Life in the Unit Blue is getting a bit hairy now for Hajiki as he finds himself approached by a police inspector named Bart (or something completely different in the dub for some reason) who is looking to get him to work on their side in order to take down Katana. Knowing that Katana is gearing towards taking over the entire Unit by himself, the police really need someone with the same kind of drive and equipment to be able to take him down with the least effort. While Hajiki certainly does have an axe to grind with Katana he doesn't like being manipulated like this nor the insinuation of his similarity to Katana.

This idea becomes much closer to Hajiki's heart as an incident occurs not long afterwards in which Takumi's Techode ends up going crazy and tries to eliminate Aiko's, only to be saved by Lightning for a few minutes. Takumi's Techode has begun reverting so much that it actually goes back into its cube form, and it's there that Katana shows up and tells them that it was doing only what it could by reading Takumi's heart. His confusion and lack of certainty about things caused it to be just as confused and went into retreat mode since Takumi wasn't being honest with himself and this is something that will happen to all of them as they're not honest with their hearts. Since Katana lives and does as his heart desires, Zero is keyed to the same kind of drive as Katana and the two won't suffer that kind of problem.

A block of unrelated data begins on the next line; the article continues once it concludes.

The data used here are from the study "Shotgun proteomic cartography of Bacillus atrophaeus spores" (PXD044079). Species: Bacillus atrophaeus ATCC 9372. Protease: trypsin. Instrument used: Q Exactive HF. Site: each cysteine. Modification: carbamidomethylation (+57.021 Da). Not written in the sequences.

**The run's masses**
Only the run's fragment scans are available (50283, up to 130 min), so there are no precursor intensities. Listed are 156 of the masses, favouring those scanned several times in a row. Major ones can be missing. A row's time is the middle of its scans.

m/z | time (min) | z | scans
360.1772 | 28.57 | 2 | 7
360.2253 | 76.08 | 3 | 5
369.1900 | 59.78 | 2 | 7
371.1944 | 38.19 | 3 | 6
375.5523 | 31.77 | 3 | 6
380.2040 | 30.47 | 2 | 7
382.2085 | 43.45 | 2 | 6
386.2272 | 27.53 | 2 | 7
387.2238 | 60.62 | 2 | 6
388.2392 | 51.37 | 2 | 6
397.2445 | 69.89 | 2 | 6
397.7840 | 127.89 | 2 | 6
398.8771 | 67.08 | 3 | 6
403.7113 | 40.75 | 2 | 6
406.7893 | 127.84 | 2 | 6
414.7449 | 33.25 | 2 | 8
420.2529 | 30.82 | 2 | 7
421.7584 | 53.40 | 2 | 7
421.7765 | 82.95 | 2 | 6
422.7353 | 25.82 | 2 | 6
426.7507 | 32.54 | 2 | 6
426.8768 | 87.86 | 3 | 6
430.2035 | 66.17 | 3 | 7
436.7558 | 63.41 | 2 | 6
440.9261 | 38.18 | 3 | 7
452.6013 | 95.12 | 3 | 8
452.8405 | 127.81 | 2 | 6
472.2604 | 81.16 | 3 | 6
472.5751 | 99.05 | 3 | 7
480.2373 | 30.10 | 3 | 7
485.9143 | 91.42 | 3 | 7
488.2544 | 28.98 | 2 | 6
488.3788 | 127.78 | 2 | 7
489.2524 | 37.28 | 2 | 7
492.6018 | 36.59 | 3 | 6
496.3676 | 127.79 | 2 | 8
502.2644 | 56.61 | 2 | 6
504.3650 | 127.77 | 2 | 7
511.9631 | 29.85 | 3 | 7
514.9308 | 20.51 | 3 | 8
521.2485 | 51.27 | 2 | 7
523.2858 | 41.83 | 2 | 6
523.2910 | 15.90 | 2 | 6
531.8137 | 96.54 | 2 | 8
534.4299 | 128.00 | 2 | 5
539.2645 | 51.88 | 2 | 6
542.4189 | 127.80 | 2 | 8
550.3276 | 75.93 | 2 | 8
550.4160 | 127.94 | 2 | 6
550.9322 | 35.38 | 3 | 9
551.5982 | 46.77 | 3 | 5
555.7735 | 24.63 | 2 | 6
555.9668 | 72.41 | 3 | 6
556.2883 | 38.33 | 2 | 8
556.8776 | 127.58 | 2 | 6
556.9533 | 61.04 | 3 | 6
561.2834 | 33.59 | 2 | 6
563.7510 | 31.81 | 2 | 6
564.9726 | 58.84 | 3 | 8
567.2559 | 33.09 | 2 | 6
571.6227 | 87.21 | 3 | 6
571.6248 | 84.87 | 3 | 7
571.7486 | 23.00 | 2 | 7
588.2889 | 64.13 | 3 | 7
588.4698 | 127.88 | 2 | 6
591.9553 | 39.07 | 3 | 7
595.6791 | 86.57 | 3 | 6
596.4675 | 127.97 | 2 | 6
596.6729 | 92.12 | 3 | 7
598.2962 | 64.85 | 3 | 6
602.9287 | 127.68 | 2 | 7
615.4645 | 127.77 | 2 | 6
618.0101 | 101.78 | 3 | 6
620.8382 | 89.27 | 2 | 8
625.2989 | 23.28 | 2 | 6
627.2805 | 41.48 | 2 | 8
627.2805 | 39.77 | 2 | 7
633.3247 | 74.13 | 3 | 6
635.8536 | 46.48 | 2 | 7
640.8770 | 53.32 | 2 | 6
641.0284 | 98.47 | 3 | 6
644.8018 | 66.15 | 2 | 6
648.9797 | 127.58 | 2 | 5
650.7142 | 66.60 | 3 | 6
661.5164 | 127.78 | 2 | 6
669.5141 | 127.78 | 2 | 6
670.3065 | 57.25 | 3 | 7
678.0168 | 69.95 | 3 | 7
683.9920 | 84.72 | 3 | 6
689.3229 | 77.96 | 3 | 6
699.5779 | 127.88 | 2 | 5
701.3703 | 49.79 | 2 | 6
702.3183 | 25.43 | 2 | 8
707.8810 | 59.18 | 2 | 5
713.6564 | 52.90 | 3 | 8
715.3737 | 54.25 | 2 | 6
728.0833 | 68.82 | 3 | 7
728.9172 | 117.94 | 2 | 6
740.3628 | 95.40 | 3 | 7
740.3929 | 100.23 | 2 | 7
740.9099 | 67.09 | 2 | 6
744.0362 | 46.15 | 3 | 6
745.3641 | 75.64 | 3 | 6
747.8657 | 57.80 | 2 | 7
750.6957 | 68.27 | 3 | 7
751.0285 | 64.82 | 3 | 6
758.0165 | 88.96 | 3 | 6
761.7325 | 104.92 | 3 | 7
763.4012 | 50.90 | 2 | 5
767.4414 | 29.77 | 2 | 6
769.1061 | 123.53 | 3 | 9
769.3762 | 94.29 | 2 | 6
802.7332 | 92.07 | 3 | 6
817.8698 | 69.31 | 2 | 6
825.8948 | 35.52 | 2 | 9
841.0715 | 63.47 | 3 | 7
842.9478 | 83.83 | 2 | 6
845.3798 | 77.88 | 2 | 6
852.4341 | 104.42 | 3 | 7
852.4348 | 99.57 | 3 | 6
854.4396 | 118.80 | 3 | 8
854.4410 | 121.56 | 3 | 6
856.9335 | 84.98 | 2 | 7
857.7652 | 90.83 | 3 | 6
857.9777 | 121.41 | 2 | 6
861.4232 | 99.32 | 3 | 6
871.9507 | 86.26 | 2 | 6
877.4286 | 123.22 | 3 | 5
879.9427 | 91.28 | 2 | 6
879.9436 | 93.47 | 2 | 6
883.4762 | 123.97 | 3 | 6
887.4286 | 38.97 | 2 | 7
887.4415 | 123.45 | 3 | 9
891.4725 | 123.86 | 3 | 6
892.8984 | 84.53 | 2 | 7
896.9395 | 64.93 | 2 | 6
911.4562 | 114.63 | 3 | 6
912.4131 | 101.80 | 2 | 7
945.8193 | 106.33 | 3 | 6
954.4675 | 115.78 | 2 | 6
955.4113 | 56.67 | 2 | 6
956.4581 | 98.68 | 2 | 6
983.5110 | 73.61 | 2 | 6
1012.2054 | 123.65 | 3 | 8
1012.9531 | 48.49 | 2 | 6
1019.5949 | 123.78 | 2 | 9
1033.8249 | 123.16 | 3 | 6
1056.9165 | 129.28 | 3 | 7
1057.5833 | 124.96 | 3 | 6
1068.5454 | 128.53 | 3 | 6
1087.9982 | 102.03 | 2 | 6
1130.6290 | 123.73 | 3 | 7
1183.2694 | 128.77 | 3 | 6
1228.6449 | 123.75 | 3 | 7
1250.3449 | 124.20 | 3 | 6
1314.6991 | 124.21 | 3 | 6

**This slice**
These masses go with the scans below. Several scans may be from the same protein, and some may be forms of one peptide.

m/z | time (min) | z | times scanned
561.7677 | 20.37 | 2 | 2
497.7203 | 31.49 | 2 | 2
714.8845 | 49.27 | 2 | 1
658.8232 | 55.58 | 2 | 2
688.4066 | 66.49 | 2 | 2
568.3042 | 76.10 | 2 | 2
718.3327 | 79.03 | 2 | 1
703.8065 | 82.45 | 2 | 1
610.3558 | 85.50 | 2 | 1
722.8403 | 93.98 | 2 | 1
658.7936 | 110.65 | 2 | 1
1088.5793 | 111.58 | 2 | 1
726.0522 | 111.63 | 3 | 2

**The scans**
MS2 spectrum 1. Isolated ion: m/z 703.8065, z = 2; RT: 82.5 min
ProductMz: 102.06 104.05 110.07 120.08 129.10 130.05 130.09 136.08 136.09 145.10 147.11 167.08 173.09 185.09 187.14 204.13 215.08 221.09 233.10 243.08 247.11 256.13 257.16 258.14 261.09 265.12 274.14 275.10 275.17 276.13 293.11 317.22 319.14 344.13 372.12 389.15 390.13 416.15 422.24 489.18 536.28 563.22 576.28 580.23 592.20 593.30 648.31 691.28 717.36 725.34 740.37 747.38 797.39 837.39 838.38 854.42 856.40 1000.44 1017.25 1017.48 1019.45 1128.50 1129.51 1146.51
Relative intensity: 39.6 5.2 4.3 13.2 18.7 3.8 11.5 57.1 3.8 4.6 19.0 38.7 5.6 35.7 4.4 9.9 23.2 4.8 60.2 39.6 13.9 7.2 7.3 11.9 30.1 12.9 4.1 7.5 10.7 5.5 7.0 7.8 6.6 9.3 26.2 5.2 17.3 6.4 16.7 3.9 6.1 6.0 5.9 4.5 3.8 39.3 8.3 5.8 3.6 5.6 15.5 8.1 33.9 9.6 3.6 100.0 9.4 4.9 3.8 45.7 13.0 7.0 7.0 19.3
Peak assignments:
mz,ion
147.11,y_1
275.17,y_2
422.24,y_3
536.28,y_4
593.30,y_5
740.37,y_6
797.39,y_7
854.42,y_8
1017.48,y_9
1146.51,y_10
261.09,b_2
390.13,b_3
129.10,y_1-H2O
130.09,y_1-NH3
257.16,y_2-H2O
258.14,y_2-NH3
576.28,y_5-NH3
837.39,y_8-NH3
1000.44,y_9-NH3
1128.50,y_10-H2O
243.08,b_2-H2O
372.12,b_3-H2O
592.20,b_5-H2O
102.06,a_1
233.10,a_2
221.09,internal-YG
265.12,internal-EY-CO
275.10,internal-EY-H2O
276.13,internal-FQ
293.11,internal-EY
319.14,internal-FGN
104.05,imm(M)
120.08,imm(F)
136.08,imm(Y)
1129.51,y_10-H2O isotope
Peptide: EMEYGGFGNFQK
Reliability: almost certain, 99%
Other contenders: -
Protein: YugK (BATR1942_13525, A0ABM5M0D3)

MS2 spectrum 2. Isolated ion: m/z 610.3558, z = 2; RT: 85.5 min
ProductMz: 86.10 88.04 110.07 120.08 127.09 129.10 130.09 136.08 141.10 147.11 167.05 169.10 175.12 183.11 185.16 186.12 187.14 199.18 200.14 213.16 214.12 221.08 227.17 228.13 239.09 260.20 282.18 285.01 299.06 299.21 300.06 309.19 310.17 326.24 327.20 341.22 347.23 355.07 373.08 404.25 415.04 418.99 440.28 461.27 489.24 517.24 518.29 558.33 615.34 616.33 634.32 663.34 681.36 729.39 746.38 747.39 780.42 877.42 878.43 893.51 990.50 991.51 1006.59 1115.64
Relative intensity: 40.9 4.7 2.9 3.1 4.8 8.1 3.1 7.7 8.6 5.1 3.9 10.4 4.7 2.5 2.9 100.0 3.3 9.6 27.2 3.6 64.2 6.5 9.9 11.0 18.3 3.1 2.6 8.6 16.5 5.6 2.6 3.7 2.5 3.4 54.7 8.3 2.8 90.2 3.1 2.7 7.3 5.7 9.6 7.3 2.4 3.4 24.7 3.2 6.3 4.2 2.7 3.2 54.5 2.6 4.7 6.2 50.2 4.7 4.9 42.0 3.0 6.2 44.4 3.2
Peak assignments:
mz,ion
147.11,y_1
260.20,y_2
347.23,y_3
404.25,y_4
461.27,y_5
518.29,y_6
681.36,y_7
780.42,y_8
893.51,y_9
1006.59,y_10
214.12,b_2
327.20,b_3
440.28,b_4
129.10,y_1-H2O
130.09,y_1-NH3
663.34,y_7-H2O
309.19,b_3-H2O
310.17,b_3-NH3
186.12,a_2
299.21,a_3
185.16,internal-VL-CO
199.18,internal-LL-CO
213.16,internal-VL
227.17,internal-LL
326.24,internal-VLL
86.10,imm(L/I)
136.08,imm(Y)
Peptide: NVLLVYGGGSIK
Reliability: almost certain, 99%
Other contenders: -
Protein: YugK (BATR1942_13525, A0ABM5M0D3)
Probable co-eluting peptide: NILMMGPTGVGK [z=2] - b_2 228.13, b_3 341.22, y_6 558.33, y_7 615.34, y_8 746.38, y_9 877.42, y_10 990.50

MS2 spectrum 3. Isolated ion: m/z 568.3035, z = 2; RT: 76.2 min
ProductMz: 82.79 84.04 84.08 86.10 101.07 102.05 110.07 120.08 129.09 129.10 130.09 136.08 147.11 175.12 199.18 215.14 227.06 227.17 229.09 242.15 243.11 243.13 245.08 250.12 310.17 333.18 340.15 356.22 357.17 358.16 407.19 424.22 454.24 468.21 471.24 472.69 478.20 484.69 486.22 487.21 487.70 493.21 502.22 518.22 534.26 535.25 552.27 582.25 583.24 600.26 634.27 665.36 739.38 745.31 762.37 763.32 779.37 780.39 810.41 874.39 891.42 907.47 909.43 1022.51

The fight between Katana and Hajiki starts to really escalate here since Katana views him as the only real threat, never mind the problems that are being caused by Jack Brown since his arrival in the Unit. His pairing up with Hajiki, even briefly, sets into motion a series of nasty events that leads Katana to kidnapping Hajiki's younger sister and demanding Brown in exchange for it. This leads to a nasty fight with Hajiki trying to understand what his heart really wants and intends since he doesn't want to lose Lightning, but it also sets into motion the next stage of events which is getting away from the Unit and going to places where those like Katana won't bother targeting them since he's off elsewhere.

What makes this second part work, other than it being a bit of downtime overall that lets Hajiki get a chance to calm down and be free of the confines of the city and its capers, is that Shinozuka is with him and the two get much closer throughout all of this, even to the point of one woman continually thinking they're married. The two of them really work out well here in their time together, even with Shinozuka bedridden for a weeks worth of time, that as things go about during the last two episodes you finally get a real sense of some growth and change in these characters.

In Summary:
With this volume bringing us up to episode twenty, I'm still really unsure of what this series was trying to tell or where it's going to go other than a big showdown presumably between Katana and Hajiki that's been a given since practically the beginning of the series. There is some good character moments throughout this volume but the way the show shifts so widely from one direction to the other continues to be really annoying as its lack of focus only makes it harder to really get into it. With the show seemingly past the standalone episodes of the last couple of volumes, I'm hoping that things will at least finish out in a decent manner over the next six episodes, even if I have a feeling they won't.

Japanese 2.0 Language,English 2.0 Language,English Subtitles,Art Gallery

Review Equipment
Panasonic PT50LC13 50" LCD RP HDTV, Zenith DVB-318 Progressive Scan codefree DVD player via DVI with upconversion set to 720p, Sony STR-DE835 DD/DTS receiver, Panasonic SB-TP20S Multi-Channel Speaker System With 100-Watt Subwoofer.